If you don’t, that new index might not be used for a while, and in the case of a major upgrade, you’ll have a very bad time with slow queries since all the statistics used by the query planner are discarded.

Make sure you run ANALYZE after major version upgrades since all stats are discarded, resulting in very slow queries for a while if you don’t run it.

Use TEXT instead. TEXT will grow dynamically according to your needs and outperform char(n). If you need size constraints, you have better options like using varchar(n) which is basically TEXT with length limit or you can use a CONSTRAINT

It is recommended to use IDENTITY instead since SERIAL has some weird behaviors.

For more in-depth explanations about the previous points and more anti-patterns, refer to the link below to see more: https://wiki.postgresql.org/wiki/Don%27t_Do_This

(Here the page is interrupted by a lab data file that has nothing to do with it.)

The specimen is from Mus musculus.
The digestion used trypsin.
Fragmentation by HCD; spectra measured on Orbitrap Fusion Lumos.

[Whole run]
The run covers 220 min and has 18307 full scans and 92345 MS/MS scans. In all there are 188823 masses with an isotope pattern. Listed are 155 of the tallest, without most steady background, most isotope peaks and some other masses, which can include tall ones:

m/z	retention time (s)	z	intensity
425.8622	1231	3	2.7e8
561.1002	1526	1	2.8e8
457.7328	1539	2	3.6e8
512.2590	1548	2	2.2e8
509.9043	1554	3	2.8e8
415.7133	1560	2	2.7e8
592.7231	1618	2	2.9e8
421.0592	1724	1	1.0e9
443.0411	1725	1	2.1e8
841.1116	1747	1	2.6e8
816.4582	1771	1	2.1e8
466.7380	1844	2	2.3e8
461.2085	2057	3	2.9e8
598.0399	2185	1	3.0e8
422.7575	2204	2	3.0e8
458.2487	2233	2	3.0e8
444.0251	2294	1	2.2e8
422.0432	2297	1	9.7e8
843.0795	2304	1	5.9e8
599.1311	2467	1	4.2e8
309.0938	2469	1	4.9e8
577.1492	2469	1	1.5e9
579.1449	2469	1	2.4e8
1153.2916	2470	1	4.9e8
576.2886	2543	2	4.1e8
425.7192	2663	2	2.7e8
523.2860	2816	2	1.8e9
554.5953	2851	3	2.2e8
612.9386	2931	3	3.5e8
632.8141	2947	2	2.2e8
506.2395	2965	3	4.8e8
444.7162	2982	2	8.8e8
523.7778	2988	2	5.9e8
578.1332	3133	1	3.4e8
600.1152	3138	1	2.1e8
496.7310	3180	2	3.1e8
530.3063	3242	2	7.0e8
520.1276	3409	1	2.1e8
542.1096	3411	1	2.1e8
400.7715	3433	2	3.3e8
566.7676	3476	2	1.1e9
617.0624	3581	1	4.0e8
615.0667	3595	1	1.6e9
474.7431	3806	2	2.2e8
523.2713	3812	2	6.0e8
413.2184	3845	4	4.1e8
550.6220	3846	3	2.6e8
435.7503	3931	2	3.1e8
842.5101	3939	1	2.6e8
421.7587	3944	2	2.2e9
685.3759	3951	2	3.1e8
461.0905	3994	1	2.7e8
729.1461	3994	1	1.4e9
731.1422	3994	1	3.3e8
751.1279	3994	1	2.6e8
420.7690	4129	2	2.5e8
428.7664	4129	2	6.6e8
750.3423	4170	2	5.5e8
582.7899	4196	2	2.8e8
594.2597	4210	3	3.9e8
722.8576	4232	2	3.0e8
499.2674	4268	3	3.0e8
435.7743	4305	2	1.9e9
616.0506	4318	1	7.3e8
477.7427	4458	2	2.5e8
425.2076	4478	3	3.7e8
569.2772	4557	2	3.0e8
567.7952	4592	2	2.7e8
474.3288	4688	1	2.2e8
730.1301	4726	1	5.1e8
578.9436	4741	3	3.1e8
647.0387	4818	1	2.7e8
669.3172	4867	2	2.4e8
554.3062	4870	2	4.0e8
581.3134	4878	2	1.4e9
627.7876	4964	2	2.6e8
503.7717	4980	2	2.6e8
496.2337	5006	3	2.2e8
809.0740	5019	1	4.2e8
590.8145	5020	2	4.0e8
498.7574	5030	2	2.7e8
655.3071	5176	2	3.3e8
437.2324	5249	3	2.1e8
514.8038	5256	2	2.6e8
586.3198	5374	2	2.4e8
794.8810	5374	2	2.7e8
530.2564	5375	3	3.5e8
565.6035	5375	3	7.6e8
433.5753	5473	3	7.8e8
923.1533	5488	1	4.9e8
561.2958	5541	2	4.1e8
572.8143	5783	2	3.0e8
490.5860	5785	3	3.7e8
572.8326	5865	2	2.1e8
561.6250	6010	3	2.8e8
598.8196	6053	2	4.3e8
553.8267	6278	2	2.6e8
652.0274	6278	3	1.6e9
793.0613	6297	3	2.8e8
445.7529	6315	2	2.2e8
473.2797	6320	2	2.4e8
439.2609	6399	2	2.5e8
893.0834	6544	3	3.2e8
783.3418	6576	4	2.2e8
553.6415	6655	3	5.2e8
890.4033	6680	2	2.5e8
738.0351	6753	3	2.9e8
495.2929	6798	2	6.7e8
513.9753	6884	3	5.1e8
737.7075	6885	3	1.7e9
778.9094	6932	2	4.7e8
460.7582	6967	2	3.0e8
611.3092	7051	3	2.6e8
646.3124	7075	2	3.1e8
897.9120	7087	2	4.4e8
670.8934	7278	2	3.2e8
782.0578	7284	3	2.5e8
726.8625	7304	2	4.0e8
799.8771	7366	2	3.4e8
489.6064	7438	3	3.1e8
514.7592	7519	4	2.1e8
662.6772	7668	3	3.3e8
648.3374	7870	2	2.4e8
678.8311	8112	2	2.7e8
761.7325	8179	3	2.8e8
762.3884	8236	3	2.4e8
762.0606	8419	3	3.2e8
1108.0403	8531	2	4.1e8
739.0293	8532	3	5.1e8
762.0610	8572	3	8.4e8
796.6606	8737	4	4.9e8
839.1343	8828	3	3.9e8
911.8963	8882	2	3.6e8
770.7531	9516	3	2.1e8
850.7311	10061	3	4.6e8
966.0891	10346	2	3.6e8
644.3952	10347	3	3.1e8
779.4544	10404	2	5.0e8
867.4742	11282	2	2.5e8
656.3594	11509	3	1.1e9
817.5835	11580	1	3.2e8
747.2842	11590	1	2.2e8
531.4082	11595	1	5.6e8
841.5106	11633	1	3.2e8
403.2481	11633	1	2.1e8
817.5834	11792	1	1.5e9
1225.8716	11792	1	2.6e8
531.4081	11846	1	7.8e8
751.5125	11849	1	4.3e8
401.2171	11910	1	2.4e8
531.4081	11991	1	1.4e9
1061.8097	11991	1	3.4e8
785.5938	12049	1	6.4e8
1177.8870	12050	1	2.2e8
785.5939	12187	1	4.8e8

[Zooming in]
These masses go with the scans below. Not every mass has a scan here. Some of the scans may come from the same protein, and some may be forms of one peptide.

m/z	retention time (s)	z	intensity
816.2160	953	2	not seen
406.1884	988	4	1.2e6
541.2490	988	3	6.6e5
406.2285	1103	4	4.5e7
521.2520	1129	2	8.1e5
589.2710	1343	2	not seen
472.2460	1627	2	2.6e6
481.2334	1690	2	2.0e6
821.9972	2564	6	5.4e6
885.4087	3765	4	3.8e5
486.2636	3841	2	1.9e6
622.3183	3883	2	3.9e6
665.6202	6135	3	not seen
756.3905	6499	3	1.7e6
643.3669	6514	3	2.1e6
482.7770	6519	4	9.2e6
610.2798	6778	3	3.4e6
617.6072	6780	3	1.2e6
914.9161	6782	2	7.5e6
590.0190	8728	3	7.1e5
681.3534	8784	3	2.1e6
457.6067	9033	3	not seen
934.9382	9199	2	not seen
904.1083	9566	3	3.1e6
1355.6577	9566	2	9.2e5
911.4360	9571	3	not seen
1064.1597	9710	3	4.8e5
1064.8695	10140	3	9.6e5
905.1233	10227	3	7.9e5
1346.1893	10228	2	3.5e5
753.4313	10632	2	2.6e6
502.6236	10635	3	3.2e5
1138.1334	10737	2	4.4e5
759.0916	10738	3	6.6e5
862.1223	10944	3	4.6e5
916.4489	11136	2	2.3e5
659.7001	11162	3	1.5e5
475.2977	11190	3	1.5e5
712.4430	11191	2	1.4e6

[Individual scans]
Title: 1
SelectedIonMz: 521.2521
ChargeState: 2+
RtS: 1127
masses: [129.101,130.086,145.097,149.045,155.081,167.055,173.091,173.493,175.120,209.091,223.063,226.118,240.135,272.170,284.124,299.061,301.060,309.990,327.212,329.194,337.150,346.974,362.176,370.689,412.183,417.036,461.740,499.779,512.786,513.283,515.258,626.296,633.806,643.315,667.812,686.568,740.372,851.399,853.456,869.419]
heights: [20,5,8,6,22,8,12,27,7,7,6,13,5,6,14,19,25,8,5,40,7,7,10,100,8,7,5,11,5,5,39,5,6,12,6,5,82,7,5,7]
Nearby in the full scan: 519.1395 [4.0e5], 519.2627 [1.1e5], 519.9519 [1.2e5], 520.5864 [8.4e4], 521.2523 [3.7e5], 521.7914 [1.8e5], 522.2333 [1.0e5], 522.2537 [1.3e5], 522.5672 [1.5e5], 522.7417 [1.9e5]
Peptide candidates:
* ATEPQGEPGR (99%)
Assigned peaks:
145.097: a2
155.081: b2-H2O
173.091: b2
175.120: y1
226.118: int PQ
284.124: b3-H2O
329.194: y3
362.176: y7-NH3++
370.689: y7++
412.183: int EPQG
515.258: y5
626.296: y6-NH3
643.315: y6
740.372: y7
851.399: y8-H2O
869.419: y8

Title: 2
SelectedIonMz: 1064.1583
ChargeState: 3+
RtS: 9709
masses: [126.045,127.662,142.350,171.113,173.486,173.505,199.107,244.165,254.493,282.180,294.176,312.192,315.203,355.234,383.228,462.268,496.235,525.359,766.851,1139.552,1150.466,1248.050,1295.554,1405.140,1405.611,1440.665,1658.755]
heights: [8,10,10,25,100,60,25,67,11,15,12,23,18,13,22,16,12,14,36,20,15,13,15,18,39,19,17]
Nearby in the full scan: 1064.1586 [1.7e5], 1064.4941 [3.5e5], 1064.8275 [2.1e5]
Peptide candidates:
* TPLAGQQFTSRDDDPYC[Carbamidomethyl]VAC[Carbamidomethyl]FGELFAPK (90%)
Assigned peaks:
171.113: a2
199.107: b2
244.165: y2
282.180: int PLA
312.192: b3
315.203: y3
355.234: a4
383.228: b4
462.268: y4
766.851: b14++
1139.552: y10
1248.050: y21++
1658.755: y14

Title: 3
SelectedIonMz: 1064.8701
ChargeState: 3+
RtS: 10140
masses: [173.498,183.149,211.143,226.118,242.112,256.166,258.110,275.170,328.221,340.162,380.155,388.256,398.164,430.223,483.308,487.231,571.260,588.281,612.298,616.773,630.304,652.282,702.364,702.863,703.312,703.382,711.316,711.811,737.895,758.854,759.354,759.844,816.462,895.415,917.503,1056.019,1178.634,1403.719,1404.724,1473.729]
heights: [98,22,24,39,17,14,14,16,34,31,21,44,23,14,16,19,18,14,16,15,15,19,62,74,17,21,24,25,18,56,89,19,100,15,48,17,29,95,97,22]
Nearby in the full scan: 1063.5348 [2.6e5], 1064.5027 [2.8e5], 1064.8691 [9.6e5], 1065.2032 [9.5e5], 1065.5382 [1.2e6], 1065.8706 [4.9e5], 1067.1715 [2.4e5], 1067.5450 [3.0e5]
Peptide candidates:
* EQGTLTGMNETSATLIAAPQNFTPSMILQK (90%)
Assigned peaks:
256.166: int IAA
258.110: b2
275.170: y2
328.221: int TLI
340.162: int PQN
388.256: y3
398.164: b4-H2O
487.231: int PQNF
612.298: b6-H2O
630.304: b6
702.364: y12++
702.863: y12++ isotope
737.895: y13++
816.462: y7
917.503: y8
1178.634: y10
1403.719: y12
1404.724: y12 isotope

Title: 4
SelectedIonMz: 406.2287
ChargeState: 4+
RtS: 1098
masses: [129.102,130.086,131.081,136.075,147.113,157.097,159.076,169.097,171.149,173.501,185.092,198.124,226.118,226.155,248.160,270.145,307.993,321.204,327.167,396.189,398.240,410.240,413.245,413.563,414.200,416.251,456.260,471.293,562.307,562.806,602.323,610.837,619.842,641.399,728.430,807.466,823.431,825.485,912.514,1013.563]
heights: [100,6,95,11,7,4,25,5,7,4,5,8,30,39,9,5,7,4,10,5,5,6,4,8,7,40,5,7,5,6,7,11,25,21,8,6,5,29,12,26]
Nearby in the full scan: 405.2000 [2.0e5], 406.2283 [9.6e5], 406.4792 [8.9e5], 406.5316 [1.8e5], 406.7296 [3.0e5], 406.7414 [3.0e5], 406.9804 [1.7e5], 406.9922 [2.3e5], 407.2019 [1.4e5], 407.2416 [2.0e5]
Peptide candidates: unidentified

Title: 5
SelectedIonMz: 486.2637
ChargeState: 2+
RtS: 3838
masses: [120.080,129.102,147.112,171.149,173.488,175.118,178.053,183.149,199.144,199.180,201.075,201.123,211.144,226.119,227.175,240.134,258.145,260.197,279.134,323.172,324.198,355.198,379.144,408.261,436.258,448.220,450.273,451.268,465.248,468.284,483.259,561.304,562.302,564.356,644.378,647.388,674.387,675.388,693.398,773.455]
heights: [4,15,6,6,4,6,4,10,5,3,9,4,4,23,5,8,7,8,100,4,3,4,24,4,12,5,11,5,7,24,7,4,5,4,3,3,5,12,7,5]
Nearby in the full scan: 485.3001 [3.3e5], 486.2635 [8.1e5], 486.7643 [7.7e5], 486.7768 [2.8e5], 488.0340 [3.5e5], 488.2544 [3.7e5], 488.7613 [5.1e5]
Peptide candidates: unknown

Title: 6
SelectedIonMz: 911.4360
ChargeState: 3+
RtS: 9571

Here be dragons

PostgreSQL Query Planner

query plan parsed by depesz explain tool

Above you can see an explain plan parsed by this great tool.
Learning to read and understand explain plans will take your PostgreSQL to the next level.
This gitlab page has a really good tutorial:


Before we go into locks, let’s first understand how PostgreSQL keeps data consistent in a multiuser environment, from the docs:

Data consistency is maintained by using a MVCC (Multi-Version Concurrency Control) model. This means that each SQL statement sees a snapshot of data as it was some time ago, regardless of the current state of the underlying data. This prevents statements from viewing inconsistent data produced by concurrent transactions performing updates on the same data rows, providing transaction isolation for each database session. MVCC, by eschewing the locking methodologies of traditional database systems, minimizes lock contention in order to allow for reasonable performance in multiuser environments.

To make the most out of this MVCC model, PostgreSQL has a whole range of different lock types in PostgreSQL to allow a reasonable concurrency while keeping strict consistency constraints.